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Syngenta CEO Pins Hopes on Latin America as Target Under Threat

Oct. 17 (Bloomberg) -- Syngenta AG Chief Executive Officer Michael Mack said Latin American demand for the Swiss company’s agrochemicals is key to offsetting the seed-inventory writedown and currency costs that threaten this year’s profit goal.

Adjusted earnings per share may be “close to last year’s underlying level,” depending on markets like Brazil, the Basel-based company said today. It predicted earlier that earnings would “substantially improve.”

Syngenta, the world’s largest maker of crop chemicals, is pinning its hopes on Brazilian farmers buying more pesticides and fungicides for soybeans and other crops to take advantage of the real’s depreciation that’s driving exports. Third-quarter revenue met estimates, with Latin America sales growing 17 percent at constant exchange rates.

“It’s all going to come down to Latin America,” Mack said in a phone interview. “There was a question about whether or not we would be able to get a full 8 percent sales growth in 2013: It looks like we are set to do that. We feel good coming in to the fourth quarter.”

Syngenta rose 0.7 percent to 356.8 francs as of 9:37 a.m., shrugging off a decline at the open of trading in Zurich.

Unsold Seeds

While sales earlier in the year were affected by cold weather in Germany and the U.S., quarterly revenue matched analysts’ estimates, rising 8 percent to $2.9 billion.

The writedown on unsold corn seeds may be about 1 percent of full-year sales, Chief Financial Officer John Ramsay said in an interview. Depreciating emerging-market currencies will also halve a projected foreign-exchange gain to $50 million from $100 million, he said.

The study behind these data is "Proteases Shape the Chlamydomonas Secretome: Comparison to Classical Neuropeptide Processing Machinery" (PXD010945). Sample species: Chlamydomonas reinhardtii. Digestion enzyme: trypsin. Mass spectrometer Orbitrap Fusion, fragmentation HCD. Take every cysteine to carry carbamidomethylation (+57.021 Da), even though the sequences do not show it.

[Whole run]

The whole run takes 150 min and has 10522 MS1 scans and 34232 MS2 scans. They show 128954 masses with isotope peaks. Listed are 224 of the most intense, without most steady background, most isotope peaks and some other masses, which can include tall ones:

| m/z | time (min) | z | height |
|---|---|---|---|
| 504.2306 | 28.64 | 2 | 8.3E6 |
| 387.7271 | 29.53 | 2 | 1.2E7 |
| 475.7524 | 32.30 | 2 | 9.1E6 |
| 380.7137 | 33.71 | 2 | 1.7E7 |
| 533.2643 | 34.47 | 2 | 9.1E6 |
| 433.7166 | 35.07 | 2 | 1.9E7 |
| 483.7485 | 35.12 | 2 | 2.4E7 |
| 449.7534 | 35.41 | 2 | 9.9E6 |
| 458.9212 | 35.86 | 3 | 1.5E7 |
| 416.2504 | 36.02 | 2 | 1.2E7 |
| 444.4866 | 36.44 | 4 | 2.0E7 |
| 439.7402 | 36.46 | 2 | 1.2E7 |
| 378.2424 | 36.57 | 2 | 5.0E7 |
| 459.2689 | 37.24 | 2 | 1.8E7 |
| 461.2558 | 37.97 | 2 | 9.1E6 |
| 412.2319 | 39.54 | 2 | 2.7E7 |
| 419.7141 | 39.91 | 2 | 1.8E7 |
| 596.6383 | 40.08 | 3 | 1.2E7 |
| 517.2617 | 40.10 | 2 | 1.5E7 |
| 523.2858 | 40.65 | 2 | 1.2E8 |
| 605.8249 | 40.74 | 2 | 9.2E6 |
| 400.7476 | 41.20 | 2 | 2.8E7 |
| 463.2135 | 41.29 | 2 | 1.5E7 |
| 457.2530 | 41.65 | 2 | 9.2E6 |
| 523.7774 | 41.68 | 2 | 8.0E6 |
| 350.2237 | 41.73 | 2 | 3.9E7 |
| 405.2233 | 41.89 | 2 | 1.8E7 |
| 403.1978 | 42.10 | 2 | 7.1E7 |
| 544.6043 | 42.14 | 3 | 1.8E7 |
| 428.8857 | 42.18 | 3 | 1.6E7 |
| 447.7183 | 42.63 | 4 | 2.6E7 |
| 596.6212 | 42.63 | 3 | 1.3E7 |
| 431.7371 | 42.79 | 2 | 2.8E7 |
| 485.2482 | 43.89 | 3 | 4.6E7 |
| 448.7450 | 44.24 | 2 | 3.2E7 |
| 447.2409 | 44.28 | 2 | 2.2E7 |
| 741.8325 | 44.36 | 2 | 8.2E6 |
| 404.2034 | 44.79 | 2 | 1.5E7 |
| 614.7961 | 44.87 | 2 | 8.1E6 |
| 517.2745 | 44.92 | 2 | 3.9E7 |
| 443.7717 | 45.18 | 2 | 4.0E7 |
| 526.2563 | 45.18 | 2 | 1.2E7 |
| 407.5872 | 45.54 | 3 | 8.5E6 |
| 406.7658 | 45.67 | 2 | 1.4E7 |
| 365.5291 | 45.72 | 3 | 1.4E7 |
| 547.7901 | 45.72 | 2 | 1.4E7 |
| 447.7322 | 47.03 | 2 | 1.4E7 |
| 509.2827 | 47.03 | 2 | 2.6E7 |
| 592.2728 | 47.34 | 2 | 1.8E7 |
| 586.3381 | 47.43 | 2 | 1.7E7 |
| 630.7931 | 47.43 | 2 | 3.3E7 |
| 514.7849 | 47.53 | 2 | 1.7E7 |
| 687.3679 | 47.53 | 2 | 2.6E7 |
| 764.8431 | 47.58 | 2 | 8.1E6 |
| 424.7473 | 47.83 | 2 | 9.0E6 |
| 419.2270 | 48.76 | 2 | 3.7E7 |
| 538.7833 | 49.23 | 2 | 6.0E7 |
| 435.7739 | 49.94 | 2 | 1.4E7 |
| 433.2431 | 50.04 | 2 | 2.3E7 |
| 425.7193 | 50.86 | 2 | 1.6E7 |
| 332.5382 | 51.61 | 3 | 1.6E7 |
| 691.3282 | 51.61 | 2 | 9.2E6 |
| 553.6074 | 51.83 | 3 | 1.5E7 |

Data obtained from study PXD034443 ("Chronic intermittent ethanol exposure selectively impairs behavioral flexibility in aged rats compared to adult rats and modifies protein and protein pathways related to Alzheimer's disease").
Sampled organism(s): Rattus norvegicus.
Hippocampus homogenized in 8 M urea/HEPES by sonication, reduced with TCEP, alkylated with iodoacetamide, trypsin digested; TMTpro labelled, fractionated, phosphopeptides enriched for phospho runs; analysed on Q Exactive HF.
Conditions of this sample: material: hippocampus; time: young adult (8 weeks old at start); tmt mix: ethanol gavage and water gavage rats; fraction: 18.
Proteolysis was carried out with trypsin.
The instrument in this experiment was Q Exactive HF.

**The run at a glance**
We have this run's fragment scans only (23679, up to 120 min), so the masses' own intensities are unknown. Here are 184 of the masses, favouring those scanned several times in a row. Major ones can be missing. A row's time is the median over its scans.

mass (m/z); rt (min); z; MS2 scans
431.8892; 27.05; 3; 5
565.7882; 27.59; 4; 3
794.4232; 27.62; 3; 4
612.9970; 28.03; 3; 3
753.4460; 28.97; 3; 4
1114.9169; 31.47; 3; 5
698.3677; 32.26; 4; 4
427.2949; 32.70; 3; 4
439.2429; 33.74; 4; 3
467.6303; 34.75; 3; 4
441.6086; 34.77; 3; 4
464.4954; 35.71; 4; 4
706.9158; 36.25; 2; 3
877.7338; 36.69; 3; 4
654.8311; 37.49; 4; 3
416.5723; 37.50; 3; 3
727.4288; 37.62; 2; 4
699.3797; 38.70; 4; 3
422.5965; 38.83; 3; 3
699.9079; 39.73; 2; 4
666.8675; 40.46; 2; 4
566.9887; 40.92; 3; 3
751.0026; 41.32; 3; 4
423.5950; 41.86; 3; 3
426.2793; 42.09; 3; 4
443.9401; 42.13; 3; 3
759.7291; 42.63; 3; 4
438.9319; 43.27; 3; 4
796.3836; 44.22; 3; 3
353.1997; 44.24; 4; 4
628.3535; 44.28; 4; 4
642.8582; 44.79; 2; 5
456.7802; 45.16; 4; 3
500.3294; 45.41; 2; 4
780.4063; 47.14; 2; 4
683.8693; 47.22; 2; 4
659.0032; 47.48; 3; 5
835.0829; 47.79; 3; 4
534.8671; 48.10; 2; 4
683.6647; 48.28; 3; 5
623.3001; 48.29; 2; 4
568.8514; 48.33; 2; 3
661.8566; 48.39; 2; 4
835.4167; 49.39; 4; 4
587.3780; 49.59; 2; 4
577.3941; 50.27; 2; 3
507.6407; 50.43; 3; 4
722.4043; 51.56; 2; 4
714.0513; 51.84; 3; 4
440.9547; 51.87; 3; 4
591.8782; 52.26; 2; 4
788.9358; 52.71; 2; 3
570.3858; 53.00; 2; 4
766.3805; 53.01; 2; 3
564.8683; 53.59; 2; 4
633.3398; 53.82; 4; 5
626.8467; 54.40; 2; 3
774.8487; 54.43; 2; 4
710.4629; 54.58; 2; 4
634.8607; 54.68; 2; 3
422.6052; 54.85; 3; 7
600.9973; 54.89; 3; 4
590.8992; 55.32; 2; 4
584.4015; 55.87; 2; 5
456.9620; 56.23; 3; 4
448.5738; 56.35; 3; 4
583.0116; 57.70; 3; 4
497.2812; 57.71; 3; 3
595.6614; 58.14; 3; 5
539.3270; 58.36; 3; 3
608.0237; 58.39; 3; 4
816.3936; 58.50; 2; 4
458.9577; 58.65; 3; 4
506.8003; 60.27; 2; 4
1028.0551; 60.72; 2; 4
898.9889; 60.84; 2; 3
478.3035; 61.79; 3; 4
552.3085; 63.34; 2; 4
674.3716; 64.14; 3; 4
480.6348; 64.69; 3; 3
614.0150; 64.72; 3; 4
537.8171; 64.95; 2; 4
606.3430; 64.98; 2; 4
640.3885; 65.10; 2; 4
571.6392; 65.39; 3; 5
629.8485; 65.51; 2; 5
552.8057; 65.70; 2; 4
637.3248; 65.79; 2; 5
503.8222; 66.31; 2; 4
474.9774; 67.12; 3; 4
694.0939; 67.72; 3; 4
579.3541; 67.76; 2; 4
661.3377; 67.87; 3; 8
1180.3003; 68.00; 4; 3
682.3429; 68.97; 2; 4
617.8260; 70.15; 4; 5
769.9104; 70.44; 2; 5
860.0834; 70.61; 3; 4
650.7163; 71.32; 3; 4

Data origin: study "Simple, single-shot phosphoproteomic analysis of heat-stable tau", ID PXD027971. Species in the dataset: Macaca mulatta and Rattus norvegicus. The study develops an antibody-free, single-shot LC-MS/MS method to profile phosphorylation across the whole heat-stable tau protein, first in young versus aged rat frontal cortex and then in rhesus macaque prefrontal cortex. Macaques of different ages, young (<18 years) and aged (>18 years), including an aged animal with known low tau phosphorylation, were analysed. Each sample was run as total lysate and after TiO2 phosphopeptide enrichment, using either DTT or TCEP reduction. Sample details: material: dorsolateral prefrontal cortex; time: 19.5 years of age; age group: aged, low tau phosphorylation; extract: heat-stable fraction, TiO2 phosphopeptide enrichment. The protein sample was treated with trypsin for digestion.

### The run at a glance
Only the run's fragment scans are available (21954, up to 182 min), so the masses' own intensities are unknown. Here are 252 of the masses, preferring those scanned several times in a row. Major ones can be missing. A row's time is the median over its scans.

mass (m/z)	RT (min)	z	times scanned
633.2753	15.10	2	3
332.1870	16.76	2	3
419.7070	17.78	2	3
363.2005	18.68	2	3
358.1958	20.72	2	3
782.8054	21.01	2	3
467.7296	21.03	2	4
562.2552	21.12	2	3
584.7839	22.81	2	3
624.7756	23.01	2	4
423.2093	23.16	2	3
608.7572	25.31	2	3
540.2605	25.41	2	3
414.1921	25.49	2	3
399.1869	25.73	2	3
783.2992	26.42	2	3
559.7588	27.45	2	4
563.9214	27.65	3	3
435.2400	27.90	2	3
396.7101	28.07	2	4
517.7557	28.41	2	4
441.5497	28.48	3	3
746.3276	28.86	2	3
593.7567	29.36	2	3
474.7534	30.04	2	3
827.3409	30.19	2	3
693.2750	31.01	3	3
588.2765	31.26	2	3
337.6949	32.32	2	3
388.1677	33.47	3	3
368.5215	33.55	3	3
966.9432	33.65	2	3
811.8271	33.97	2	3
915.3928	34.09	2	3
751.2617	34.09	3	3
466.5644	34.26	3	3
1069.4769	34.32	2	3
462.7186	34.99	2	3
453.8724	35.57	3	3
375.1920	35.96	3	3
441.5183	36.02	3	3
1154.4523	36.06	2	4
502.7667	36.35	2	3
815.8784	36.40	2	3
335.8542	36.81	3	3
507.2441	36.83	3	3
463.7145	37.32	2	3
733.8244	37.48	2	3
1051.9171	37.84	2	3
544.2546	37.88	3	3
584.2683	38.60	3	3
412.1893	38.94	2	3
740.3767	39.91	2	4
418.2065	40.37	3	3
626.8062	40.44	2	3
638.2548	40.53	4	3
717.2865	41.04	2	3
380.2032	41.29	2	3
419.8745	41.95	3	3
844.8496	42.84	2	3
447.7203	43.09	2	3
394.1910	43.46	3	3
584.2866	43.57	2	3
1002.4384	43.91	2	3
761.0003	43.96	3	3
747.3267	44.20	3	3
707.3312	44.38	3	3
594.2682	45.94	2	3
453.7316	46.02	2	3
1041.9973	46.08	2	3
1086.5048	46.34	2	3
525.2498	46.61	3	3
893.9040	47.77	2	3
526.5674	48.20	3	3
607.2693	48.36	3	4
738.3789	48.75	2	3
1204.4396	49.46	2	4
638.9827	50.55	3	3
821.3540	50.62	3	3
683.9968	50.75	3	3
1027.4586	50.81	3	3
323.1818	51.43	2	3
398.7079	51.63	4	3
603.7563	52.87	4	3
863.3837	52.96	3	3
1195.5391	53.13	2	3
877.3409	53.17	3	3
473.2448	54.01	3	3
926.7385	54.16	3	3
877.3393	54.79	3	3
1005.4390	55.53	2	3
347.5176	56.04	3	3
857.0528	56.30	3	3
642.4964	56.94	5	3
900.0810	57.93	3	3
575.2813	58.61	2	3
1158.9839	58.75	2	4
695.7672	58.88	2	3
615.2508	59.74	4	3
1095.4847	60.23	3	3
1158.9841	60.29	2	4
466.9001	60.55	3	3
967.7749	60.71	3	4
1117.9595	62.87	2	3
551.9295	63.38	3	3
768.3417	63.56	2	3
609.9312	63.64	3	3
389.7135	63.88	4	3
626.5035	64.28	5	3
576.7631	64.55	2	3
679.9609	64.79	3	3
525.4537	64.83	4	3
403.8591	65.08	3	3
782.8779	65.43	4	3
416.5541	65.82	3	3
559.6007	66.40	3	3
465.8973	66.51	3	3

Mack, who became chief in 2008, wants to almost double sales to $25 billion by 2020, buoyed by a companywide reorganization along crop lines and purchases of new technologies. During his tenure, Mack has stepped up the pace of acquisitions and branched out into new business areas beyond seeds and crop chemicals such as automated rice planting.

The company is waiting for Brazilian approval of soy fungicide Solatenol, which could eventually bring annual sales of more than $850 million, he said.

“We are literally waiting on it each and every morning. It’s in cardboard boxes,” Mack said. Syngenta will lose $100 million in sales if it’s not approved this year, he said. Solatenol has been fast-tracked and approval was expected by Oct. 15, Brazil’s Agriculture Policy Secretary Neri Geller said in an interview published Sept. 27.

The company reiterated a forecast of $25 billion in sales by 2020 and an earnings before interest, taxes, depreciation and amortization margin in the range of 22 to 24 percent by 2015.

To contact the reporter on this story: Patrick Winters in Zurich at

To contact the editor responsible for this story: Simon Thiel at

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